Friday, June 10, 2011

Independence is drawing academic interest

Alan Caruba at has read the book Rethinking the American Union for the Twenty-First Century, a scholarly anthology edited by Donald Livingston of Emory University in Atlanta, to be published in October by Pelican Press.

After reading the book, Mr. Caruba observes that "clearly the central government has grown so large, so unwieldy, so wasteful, and so unresponsive to the problems and costs it has imposed that people are beginning to wonder why 435 Representatives in the House and 100 in the Senate should control the lives, the economy, and the education of more than 300 million people in fifty sovereign States.
The President virtually makes law with 'executive orders' and the nine members of the Supreme Court exercises final authority of the constitutionality of laws. Congress is so divided by raw partisanship it is barely functioning."

“The only remedy,” says Prof. Livingston “is territorial division of the Union through secession into a number of different and independent political units.”

Professor Livingston then observes that the "arrogant social engineers" on the U.S. Supreme Court feel free to strike down state laws at will. He urges the states to "reassert their sovereignty under the Ninth and Tenth Amendments and recall those powers they have allowed to slip out of their hands to the central government."

Mr Caruba continues:
This is not a call for anarchy. It is the realization that the modern presidency has aggregated to itself powers it does not have or, in the case of Libya, is ignoring the War Powers Act that limits its ability to engage the nation in conflicts Congress does not ultimately authorize.
It is the realization that every United Nations treaty the United States signs deprives it of its sovereign rights.

It is a call for consideration that regional groups of States with common interests might provide better government within such groups, leaving to the central government the responsibility to protect the nation via a common military, conduct foreign affairs, and return to the gold standard that would protect the value of a common currency...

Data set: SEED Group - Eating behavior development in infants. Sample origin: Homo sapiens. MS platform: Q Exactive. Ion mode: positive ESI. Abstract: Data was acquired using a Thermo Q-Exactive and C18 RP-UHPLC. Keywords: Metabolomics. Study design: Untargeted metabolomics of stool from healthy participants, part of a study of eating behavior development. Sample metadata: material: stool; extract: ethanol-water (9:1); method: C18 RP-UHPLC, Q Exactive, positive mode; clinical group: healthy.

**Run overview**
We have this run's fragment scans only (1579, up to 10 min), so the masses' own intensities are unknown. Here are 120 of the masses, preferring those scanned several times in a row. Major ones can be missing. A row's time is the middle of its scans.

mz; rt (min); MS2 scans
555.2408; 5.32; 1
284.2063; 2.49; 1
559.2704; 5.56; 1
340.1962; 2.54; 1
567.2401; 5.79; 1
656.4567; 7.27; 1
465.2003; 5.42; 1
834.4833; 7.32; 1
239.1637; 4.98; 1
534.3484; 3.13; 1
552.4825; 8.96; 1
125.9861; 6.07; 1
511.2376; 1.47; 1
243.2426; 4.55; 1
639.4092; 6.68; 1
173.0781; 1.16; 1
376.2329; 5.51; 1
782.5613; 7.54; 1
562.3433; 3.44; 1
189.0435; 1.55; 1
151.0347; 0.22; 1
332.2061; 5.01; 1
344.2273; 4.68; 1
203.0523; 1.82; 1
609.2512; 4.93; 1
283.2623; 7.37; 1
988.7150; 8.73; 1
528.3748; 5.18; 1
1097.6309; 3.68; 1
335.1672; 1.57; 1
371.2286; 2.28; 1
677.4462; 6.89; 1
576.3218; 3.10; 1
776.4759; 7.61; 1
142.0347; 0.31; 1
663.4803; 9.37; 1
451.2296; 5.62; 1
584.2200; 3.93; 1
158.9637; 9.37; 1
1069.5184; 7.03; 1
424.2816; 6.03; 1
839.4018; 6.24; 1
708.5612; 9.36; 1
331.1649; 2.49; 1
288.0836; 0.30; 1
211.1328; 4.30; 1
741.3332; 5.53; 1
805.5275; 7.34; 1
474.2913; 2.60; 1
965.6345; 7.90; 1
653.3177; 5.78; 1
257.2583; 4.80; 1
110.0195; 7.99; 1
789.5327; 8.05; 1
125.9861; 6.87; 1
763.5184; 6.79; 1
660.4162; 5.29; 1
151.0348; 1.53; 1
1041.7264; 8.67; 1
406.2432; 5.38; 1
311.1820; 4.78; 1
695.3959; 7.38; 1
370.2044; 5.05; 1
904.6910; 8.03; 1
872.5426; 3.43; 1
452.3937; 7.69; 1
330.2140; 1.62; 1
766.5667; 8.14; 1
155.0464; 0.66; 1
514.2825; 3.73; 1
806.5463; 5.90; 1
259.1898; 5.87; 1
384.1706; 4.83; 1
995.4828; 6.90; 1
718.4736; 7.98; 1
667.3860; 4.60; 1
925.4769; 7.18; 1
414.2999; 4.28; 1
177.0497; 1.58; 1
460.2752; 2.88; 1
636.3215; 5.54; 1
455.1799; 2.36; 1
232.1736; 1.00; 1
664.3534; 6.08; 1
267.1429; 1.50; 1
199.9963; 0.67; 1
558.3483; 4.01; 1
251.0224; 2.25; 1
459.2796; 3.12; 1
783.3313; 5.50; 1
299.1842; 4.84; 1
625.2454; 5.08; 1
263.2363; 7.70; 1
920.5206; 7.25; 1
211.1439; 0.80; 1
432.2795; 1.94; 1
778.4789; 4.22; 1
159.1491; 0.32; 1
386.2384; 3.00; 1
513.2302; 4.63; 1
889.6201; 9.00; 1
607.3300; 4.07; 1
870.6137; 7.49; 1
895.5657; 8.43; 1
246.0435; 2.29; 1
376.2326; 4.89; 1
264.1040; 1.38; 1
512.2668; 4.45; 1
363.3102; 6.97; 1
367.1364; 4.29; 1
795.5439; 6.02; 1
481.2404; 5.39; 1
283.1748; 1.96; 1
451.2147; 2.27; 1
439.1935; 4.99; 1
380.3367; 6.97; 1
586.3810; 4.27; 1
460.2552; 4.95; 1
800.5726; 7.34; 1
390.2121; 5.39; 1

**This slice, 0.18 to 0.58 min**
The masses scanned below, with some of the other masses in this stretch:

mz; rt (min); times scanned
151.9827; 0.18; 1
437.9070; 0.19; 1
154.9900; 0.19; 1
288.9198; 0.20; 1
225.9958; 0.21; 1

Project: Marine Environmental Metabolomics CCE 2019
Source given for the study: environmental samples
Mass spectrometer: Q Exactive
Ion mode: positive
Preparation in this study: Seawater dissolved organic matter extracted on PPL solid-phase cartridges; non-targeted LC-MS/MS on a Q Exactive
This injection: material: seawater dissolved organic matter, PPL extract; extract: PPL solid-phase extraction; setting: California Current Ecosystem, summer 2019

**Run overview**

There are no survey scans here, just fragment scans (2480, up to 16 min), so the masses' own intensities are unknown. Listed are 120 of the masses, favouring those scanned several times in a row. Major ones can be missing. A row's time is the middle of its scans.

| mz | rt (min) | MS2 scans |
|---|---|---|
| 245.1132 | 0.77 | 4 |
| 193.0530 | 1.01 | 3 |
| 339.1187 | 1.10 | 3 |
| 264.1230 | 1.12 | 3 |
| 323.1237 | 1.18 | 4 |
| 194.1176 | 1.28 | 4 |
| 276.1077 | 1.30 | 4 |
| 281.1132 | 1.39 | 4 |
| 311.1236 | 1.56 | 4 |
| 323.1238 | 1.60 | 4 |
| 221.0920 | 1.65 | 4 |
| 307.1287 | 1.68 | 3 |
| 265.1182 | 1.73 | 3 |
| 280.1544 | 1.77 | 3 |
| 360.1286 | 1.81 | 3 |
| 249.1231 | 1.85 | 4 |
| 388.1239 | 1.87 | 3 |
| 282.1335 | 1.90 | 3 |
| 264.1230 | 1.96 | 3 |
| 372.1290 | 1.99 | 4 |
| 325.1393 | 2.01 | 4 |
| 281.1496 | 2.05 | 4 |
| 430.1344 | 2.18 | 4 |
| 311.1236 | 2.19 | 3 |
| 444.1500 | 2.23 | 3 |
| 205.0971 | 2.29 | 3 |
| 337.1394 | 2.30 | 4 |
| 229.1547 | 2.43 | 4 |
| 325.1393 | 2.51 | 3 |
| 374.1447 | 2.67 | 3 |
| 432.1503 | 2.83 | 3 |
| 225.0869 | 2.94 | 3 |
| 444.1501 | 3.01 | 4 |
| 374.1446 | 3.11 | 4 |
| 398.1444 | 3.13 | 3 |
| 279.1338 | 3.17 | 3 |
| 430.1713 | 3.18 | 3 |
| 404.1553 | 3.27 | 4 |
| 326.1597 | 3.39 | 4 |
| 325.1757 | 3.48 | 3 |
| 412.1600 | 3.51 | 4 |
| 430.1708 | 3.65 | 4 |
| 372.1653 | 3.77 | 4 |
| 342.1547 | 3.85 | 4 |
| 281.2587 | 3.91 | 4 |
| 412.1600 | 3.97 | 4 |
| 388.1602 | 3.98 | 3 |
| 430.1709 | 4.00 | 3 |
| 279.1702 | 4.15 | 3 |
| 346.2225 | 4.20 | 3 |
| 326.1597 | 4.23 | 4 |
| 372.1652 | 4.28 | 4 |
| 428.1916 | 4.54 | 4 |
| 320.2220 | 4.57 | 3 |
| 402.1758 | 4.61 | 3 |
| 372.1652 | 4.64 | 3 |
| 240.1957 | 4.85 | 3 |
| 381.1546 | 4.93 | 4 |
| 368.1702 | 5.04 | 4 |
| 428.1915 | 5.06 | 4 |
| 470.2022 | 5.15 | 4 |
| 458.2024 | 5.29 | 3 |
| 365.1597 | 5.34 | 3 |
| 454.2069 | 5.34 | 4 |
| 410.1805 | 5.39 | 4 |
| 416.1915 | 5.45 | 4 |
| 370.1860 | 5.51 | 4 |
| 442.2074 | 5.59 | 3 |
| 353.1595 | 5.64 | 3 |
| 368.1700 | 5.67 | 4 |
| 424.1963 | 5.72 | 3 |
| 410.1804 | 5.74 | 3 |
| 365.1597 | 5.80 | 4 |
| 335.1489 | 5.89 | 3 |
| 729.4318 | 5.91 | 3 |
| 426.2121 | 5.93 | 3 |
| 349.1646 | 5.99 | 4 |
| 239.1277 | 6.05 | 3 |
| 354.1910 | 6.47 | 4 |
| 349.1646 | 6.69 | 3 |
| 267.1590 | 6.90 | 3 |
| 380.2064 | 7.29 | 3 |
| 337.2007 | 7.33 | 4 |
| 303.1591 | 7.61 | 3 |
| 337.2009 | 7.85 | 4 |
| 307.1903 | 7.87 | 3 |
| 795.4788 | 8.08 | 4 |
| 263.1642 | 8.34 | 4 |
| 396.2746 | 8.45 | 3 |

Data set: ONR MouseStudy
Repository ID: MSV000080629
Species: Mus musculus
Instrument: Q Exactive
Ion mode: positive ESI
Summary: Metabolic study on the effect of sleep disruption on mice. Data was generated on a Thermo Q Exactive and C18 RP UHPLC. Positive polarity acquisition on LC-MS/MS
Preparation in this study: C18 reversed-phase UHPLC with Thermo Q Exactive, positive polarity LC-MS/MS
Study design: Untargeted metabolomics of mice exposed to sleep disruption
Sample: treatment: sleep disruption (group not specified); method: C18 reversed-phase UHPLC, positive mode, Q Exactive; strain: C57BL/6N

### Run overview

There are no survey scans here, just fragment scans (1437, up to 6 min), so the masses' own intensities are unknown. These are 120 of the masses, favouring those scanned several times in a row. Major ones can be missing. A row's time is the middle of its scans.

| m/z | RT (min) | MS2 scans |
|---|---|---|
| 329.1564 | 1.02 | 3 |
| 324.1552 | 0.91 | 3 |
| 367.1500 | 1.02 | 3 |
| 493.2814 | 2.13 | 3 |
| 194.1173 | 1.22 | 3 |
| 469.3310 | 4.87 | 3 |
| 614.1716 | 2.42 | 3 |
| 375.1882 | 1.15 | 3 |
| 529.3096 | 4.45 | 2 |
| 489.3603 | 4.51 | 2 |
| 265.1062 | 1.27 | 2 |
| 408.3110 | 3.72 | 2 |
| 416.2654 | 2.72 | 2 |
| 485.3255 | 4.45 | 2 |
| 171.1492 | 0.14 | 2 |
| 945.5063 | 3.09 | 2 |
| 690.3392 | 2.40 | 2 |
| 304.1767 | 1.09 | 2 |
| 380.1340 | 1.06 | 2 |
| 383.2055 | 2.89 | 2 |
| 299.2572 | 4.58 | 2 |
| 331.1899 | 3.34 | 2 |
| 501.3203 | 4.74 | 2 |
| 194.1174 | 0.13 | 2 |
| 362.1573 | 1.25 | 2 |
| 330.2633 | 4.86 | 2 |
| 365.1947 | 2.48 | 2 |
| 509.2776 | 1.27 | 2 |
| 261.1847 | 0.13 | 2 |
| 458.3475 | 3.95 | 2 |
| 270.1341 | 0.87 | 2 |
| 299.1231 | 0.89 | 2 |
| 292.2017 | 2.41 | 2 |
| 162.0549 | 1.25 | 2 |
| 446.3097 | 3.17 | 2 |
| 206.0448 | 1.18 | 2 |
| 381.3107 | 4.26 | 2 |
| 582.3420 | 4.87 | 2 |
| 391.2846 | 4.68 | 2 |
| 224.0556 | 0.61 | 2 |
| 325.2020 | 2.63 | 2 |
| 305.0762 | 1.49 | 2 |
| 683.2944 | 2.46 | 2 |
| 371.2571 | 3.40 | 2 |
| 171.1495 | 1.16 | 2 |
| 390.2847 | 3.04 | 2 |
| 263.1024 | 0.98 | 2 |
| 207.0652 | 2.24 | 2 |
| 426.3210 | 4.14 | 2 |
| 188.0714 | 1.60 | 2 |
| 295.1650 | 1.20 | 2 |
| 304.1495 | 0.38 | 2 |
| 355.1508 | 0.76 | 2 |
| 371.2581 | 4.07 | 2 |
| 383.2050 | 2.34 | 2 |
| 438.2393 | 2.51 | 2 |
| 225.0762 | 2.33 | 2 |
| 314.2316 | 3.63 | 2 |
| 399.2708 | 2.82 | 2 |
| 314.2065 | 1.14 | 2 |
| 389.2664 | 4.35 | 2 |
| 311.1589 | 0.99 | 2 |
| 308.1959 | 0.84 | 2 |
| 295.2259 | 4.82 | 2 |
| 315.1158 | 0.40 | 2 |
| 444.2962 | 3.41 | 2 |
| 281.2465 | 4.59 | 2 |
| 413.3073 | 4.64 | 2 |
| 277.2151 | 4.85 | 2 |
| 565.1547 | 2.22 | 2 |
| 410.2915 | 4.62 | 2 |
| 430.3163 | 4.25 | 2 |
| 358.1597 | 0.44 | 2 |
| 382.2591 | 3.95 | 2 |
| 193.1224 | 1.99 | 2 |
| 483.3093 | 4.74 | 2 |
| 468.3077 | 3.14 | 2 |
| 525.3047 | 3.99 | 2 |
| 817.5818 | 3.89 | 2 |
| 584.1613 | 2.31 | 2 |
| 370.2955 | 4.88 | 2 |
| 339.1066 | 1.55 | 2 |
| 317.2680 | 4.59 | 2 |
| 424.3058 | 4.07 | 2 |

When one-in-five Americans give credence to the right of secession, it is clear that the problems being experienced in all fifty States, the massive regulation of all activities within those States, the imposition of a centralized “core” curriculum to be taught in all schools, is arousing a rediscovered sense of liberty among Americans.
Mr. Caruba and Prof. Livingston provide further evidence that an idea that was considered wacky three years ago has entered respectable public debate, precisely because the usurpations of this President and the neglect of this and the previous Congresses to check those usurpations have awakened the American people to the fact that more drastic measures will become necessary, if we are to regain our liberties.

For myself, I would prefer that Ohio go it on its own as an independent Republic. With 11.5 million people, a land area of 40,000 square miles, and what would be about the 20th largest economy in the world if no larger state seceded, we would actually be a bit larger than the average nation out there today. However, I can see some advantages to forming a very loose "Confederation of the Great Lakes," but only if it follows the example of Switzerland and writes a constitution that consciously keeps the confederate government as weak as possible.

The window is opening for a serious discussion of independence in Ohio. My question to the reader is, how do we most effectively introduce it?

No comments: